Casino tax revenues in Illinois are going up in smoke, apparently because of the state’s ban on smoking cigarettes in public places, according to a report by economists at the Federal Reserve Bank of St. Louis.
A statewide smoking ban took effect January 1, 2008, and state and local tax revenues from Illinois casinos declined $212 million that year. St. Louis Fed researchers Thomas Garrett and Michael Pakko focused on determining why this is so. They concluded gamblers like to smoke, and because they may not smoke in Illinois casinos, the state’s casinos are losing business.
“Regardless of the underlying specific reasons, a general observation seems to be that smoking and gambling constitute what economists call ‘complementary goods,’ meaning that they tend to be consumed together,” Garrett and Pakko wrote in “No Ifs, Ands or Butts: Illinois Casinos Lost Revenue After Smoking Banned.”
They added, “[T]he decline in revenue stands in sharp contrast both to the growth of recent years and to the performance of casinos in nearby states. “
Can’t Blame Bad Economy
The Illinois Casino Gaming Association earlier had blamed a 19 percent decline in casino revenues on the smoking ban, but defenders of the ban blamed the weak economy. The Garrett/Pakko report appears to debunk the bad-economy defense.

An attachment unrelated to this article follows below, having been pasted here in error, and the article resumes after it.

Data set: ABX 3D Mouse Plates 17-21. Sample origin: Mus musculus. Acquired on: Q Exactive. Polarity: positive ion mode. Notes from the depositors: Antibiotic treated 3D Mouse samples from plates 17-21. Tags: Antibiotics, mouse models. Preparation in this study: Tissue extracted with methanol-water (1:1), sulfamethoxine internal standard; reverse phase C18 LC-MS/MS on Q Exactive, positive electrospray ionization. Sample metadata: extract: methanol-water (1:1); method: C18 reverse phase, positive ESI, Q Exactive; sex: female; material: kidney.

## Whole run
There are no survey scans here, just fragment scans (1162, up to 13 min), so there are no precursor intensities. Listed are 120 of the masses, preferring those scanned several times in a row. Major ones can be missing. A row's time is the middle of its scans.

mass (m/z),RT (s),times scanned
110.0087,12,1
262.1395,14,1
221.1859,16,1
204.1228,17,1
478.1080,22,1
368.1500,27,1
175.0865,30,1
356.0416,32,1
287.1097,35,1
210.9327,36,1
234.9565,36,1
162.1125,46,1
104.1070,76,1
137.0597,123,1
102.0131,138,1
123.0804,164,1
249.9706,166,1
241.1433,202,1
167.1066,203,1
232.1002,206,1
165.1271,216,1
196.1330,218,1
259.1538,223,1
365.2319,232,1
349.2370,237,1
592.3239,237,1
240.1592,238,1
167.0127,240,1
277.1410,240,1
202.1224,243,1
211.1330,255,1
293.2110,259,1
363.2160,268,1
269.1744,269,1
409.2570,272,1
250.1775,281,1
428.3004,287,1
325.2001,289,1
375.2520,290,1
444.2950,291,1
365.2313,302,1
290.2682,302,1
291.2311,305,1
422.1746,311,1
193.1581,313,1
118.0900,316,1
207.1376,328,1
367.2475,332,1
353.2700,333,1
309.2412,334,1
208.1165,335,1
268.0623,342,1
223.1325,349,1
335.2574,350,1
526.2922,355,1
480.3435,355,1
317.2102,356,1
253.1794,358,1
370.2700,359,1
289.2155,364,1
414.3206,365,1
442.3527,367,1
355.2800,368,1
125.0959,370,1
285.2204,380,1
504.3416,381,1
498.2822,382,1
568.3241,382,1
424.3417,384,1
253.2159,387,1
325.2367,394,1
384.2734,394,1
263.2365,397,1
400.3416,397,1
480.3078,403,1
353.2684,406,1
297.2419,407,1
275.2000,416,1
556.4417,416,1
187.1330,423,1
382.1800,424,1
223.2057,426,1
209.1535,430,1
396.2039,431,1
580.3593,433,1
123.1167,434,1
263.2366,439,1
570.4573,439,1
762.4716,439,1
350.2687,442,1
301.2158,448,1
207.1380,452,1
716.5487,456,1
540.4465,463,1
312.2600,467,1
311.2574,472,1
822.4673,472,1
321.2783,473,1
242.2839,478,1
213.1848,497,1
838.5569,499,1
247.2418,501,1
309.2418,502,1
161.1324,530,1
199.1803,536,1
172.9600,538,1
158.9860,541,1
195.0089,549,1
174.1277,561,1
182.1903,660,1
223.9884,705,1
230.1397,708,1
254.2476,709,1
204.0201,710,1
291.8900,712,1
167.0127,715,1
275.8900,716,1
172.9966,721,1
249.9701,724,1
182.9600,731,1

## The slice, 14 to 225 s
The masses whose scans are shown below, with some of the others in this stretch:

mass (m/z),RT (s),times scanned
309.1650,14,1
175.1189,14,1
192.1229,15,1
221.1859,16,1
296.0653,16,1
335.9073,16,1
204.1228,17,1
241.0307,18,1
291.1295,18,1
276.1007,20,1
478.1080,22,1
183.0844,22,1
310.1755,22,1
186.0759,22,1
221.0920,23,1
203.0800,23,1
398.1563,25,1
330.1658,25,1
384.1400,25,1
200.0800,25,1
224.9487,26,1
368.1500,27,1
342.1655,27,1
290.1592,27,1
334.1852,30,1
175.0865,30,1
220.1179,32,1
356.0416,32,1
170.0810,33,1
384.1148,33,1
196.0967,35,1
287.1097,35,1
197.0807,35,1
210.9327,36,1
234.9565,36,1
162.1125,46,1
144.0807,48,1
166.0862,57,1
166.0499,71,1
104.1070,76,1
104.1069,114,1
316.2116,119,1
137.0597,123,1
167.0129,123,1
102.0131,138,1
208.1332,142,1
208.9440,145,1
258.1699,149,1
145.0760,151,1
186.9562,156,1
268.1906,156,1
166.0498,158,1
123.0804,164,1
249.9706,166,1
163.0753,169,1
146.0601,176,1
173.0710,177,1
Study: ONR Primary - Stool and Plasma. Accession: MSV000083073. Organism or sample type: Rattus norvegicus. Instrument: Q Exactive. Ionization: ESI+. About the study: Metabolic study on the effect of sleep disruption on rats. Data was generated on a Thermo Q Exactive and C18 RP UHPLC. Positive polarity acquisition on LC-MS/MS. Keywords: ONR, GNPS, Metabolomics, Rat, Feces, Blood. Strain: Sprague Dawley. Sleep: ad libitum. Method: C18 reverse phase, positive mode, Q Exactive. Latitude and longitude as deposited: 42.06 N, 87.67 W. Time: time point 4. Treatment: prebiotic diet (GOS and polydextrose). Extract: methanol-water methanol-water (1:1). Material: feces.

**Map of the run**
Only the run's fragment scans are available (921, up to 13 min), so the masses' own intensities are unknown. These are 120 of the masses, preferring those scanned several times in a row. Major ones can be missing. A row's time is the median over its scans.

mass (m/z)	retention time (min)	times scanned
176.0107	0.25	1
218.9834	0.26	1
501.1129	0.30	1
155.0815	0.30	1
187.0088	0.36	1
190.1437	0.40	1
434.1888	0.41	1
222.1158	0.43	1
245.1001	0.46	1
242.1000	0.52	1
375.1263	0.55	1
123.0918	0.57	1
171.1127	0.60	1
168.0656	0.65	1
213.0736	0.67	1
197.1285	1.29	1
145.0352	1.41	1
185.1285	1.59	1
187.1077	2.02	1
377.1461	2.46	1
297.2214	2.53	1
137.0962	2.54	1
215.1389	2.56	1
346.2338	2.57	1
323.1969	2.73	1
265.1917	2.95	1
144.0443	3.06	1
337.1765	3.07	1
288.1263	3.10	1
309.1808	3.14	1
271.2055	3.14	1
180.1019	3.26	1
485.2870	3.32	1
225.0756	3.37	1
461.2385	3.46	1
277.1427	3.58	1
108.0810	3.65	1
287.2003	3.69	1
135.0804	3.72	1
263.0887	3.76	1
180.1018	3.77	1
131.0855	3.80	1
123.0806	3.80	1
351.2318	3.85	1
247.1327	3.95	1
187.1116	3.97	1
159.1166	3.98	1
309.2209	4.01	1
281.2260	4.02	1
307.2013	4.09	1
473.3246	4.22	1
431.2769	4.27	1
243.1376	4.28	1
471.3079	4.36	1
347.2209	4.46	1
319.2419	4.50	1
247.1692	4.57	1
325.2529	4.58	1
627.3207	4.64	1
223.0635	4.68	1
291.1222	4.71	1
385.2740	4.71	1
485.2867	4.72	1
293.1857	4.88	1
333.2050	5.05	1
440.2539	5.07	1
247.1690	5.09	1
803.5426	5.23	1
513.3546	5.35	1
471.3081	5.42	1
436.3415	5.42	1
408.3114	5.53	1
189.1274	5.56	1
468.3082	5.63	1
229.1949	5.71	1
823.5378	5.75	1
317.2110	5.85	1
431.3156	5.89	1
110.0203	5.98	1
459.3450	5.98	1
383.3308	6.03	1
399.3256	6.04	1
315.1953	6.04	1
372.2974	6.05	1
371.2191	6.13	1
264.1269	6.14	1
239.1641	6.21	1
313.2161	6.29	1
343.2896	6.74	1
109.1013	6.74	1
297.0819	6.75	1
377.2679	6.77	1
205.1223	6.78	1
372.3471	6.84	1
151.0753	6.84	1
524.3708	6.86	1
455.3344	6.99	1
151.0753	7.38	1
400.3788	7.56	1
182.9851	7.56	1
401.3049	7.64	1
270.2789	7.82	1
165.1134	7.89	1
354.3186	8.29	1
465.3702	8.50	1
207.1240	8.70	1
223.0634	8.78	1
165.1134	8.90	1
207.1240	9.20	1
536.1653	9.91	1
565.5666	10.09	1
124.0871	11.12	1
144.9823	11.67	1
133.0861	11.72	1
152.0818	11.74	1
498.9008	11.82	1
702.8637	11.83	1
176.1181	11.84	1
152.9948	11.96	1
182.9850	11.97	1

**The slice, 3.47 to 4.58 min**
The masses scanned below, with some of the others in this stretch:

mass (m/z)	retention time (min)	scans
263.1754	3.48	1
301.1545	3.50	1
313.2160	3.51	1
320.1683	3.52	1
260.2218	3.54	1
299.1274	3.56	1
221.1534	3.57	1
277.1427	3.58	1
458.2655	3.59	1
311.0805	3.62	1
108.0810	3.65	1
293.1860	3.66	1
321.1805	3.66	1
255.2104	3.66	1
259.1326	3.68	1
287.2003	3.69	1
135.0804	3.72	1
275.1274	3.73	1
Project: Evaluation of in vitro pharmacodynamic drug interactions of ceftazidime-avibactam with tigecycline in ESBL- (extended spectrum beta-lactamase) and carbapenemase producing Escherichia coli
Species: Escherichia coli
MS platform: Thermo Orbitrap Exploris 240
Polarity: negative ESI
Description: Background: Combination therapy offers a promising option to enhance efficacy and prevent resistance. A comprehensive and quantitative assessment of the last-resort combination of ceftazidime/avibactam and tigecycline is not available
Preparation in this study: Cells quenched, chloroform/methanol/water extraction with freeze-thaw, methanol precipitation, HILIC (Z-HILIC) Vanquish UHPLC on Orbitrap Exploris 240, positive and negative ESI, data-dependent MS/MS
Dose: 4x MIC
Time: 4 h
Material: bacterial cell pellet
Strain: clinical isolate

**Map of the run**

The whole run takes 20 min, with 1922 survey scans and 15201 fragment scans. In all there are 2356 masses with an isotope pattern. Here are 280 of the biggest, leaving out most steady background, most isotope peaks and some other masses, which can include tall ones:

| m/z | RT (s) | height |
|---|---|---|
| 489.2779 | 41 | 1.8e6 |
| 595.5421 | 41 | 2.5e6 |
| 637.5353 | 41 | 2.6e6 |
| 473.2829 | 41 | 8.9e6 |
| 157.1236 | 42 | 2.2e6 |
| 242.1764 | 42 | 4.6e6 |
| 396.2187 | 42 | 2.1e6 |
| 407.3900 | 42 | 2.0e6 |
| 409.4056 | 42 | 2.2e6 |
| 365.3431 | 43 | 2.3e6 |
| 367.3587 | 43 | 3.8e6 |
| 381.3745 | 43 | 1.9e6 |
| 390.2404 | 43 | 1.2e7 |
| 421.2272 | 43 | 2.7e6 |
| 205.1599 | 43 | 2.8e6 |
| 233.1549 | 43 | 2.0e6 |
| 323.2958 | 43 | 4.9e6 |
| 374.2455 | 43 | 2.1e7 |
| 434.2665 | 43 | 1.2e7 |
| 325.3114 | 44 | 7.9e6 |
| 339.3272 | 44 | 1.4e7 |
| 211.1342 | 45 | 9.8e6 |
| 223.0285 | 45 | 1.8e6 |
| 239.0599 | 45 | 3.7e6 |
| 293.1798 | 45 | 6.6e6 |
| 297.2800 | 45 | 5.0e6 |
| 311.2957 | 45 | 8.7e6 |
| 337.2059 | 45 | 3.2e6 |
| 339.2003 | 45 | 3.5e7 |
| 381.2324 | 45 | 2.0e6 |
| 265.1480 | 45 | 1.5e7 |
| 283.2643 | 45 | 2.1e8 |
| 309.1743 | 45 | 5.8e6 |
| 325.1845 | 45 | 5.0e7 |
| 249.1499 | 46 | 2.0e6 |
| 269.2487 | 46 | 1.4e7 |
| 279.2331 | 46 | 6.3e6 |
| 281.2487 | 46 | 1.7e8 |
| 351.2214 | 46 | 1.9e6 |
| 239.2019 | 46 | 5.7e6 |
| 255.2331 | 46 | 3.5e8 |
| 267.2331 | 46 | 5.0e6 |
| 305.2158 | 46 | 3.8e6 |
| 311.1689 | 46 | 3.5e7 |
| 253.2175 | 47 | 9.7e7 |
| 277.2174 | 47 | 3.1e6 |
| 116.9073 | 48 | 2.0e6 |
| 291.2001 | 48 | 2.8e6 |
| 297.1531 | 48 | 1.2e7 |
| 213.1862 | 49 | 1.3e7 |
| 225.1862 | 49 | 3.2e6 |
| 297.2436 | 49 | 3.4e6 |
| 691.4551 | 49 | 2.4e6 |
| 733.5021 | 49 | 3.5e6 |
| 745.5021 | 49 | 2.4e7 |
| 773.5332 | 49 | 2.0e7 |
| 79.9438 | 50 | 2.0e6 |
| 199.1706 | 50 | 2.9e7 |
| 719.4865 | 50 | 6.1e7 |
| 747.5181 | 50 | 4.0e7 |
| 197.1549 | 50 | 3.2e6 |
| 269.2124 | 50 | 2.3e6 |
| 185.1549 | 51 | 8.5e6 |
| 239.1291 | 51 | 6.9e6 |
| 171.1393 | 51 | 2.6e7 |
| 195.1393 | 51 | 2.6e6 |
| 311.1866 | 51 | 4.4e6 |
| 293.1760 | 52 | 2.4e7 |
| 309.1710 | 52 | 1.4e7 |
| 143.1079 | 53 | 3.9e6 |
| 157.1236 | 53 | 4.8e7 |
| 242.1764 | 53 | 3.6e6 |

Their analysis reveals that while Illinois casinos saw big declines in business, revenues increased slightly at casinos in neighboring Iowa and Missouri and were flat in neighboring Indiana.
“We were not surprised about our results,” Garrett says. “An approximate 20 percent loss in revenue was claimed by the industry, so it didn’t come as a surprise that our analysis arrived at a similar result.”
Casino Revenues Drop $400 Million
In total, casino revenue in Illinois declined more than $400 million. Garrett and Pakko concluded that casino revenue in Illinois would have been approximately flat in the absence of the smoking ban, putting the state’s casino performance in line with the experience in Indiana.
Garrett and Pakko noted in their report, “[A]fter taking account of other factors, we found that the smoking ban was associated with a statistically significant decline in admissions of 12.3 percent. Estimates for surrounding states showed small declines in each state, but in none of the cases was the decline statistically significant. So, not only did customers tend to gamble less and, therefore, generate lower revenue for the Illinois casinos (as indicated in the Illinois Gaming Board’s annual report), they also attended the casinos less often.”
Steve Stanek ([email protected]) is a research fellow at The Heartland Institute and managing editor of Budget & Tax News.
“No Ifs, Ands or Butts: Illinois Casinos Lost Revenue After Smoking Banned”: http://research.stlouisfed.org/publications/regional/09/07/casino_smoking.pdf